the Lord thy God in the place which he shall choose; in the feast of unleavened bread, and in the feast of weeks, and in the feast of tabernacles: and they shall not appear before the Lord empty; every man shall give as he is able, according to the blessing of the Lord thy God which he hath given thee." There is thus no fixed measure as to the amount of the gift, and in these days, when the Synagogue has replaced the Temple, there are many authorities who urge the Israelite to display towards the Synagogue the same generosity as was once shown in the Temple.
The practice of charity (גְמִילוּת חֲסִדִים) implies much more than almsgiving; the Hebrew term used means loving-kindness, and it includes personal service and affectionate sympathy to all men as well as the bestowal of alms on the needy (T. B. Succah 49 b). To such charity (i.e. love) there is no fixed limit.
And the study of the Law (תַּלְמוּד תּוֺרָה). To this duty there is also no limit fixed. "This book of the Law shall not depart out of thy mouth, but thou shalt meditate therein day and night, that thou mayest observe to do according to all that is written therein" (Joshua i. 8).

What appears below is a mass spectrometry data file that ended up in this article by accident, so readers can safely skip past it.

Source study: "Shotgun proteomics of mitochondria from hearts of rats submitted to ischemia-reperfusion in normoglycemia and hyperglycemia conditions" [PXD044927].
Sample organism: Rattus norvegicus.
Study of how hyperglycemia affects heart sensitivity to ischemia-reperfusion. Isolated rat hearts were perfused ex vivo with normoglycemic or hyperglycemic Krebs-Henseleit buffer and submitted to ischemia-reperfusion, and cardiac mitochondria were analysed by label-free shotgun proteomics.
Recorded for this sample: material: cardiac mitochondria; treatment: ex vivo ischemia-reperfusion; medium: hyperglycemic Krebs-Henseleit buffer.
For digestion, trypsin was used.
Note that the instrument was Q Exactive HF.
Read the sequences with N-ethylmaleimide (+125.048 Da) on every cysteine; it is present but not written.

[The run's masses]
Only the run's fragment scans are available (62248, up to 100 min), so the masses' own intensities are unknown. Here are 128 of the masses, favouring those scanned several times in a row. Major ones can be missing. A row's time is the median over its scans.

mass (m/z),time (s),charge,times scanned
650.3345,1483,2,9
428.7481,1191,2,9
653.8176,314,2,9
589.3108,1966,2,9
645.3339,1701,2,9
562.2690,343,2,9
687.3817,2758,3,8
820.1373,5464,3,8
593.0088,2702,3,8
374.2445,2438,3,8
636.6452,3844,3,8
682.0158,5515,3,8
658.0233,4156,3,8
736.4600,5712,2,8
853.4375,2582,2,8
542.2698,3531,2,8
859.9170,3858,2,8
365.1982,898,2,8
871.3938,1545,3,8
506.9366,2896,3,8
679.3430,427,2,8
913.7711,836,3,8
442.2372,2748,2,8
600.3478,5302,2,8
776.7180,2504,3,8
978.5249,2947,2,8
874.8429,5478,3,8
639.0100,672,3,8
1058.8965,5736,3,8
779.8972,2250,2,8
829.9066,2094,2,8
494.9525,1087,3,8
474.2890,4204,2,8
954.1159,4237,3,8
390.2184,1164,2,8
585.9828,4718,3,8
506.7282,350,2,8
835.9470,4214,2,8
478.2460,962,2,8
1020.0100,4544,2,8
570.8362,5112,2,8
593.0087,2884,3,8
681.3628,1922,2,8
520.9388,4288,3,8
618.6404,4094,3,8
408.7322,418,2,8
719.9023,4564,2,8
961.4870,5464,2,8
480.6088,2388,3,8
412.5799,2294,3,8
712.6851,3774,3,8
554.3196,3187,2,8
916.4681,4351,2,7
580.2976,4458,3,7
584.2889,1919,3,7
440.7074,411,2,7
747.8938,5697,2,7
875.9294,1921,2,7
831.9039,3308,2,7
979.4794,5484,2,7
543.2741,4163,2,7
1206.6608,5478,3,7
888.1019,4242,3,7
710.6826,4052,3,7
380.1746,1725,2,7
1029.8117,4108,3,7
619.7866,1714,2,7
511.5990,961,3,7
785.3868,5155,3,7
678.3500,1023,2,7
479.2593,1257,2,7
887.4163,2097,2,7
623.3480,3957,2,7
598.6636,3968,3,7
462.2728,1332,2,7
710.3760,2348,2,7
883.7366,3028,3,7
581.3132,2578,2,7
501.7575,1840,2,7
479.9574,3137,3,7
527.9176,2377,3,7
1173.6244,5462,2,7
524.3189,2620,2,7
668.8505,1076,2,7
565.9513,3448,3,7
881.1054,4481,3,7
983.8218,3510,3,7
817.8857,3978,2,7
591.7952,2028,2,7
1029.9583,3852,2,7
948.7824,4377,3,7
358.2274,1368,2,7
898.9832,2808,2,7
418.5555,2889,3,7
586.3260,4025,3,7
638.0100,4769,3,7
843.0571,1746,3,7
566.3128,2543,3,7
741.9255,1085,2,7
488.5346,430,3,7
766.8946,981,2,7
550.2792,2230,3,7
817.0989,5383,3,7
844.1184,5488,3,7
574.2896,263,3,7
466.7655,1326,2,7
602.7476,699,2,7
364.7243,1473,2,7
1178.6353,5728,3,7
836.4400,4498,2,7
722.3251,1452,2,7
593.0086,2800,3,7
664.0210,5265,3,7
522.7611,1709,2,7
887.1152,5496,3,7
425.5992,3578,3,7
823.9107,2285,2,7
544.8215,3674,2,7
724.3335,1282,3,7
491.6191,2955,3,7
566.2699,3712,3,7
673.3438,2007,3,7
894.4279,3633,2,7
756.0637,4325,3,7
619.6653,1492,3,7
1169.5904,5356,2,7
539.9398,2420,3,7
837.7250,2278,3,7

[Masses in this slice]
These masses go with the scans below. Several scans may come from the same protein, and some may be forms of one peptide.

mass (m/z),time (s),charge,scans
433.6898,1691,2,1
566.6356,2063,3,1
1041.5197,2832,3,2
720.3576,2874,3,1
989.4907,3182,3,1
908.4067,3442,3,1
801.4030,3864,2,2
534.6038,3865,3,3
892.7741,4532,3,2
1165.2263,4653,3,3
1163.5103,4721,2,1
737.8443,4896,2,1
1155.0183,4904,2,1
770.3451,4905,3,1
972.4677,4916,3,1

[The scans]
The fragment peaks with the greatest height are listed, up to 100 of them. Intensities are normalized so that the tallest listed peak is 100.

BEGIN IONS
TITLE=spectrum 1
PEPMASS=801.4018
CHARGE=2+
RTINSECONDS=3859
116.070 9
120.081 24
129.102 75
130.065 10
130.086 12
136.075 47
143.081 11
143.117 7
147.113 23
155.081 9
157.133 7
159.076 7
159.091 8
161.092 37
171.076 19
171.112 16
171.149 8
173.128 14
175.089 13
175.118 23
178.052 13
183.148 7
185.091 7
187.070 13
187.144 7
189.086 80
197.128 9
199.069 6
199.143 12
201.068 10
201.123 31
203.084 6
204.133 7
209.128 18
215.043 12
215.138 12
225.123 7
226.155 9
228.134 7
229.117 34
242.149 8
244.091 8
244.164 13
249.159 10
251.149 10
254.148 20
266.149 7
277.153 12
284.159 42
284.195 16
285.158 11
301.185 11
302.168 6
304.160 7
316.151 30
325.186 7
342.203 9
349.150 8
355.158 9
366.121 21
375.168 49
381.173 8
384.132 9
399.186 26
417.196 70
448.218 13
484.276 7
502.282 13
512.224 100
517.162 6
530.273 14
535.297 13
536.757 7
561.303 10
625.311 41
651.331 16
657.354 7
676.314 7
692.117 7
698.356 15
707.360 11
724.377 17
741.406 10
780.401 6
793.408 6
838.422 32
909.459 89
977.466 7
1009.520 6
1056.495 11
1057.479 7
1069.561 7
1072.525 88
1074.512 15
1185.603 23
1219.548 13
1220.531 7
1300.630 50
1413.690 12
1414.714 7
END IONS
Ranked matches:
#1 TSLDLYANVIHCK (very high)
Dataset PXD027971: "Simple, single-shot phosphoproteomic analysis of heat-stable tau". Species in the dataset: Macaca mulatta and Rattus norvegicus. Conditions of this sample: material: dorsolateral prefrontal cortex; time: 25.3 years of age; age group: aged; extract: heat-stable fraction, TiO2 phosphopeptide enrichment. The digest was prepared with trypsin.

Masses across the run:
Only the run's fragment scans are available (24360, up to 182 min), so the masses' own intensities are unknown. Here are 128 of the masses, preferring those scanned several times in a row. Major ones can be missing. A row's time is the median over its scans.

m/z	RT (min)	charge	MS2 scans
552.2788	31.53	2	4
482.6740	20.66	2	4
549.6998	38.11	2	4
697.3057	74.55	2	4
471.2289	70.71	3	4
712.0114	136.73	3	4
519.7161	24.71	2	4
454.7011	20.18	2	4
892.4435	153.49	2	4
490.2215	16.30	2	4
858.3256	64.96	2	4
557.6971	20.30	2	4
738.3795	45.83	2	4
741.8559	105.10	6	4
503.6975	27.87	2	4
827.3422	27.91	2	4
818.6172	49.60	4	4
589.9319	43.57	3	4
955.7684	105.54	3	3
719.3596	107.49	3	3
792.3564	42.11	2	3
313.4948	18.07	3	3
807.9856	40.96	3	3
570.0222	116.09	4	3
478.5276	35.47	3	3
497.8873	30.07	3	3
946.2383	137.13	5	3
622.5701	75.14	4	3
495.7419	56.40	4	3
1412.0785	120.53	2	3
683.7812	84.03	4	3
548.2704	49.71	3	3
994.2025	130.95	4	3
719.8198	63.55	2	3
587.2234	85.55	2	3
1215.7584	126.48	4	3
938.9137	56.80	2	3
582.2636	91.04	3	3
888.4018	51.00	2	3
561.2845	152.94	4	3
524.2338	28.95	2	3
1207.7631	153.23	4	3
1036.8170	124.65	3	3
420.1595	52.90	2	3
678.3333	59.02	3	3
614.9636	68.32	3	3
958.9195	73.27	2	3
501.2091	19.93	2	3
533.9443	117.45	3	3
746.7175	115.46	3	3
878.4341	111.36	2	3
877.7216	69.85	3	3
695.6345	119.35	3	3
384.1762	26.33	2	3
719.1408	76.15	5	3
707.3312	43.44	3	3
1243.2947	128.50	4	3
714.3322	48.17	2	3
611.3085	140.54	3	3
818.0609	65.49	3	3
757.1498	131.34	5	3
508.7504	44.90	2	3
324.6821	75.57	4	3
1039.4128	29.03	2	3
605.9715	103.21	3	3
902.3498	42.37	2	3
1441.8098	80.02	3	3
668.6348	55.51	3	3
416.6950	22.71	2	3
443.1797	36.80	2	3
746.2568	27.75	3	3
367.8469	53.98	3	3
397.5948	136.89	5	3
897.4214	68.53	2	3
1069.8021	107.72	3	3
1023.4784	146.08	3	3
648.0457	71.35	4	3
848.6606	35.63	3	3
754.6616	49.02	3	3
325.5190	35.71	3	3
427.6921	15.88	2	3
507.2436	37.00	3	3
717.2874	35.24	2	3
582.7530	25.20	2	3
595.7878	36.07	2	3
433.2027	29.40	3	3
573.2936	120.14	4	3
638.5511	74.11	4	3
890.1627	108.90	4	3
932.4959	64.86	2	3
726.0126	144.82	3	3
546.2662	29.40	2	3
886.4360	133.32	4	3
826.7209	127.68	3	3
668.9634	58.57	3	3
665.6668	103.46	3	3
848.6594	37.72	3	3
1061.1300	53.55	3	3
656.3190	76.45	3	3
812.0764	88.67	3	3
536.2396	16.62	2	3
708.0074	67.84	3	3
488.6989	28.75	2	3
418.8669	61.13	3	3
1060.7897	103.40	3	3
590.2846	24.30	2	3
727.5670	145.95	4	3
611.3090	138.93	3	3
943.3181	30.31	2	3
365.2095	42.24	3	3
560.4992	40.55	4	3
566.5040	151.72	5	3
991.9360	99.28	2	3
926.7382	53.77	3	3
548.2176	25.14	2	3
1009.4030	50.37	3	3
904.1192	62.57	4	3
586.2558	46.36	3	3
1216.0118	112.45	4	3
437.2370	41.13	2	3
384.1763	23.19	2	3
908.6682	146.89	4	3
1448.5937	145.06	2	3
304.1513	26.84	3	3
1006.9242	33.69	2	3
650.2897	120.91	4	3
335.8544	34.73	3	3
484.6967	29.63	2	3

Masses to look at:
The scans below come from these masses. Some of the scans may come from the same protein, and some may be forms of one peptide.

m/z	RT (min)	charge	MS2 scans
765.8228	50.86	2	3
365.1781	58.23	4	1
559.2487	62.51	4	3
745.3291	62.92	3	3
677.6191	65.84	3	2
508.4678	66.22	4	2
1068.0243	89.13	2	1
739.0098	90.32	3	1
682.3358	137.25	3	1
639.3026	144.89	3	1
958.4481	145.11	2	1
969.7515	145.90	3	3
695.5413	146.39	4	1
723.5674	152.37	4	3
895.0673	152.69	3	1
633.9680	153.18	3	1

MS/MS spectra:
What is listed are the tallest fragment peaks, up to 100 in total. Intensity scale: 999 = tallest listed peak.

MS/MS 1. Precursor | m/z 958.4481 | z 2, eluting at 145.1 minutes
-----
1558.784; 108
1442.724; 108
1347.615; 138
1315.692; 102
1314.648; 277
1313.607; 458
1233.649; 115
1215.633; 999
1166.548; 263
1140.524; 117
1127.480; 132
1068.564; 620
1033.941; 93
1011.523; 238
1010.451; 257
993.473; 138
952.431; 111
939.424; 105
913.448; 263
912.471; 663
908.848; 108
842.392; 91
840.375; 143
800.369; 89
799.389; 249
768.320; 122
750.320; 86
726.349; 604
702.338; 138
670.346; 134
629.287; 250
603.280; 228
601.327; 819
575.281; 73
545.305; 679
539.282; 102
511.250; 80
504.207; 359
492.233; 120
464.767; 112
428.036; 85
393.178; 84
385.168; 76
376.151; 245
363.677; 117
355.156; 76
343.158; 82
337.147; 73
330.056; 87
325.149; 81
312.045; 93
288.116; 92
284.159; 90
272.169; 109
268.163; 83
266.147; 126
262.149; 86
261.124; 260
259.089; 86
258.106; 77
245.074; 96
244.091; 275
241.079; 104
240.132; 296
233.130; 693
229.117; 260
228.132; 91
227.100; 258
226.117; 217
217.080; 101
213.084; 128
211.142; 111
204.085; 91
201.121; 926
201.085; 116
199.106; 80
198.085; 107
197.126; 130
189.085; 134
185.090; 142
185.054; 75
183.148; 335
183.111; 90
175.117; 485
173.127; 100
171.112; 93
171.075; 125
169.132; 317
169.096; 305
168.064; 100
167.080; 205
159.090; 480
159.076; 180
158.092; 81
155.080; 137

Page 5. We have next various categories of things, the fruits of which a man enjoys in this world, while the stock remains for him for the world to come. Maimonides, in his commentary on this passage from the Mishnah, points out that there are two classes of religious duties: (a) those acts which concern only the doer in his personal relation to God, and (b) those acts which concern also the welfare of other men. It is class (b) that is referred to here: acts which affect the well-being of society. The doer of these acts is obeying the will of God, and thus the stock or principal remains to him for the world to come. But at the same time the doer enjoys the fruits of these acts in this world, for he participates on earth in the advantages which accrue from that ameliorated state of social life which honouring father and mother and the practice of charity and the rest of the acts enumerated must produce. In the case of most of these duties,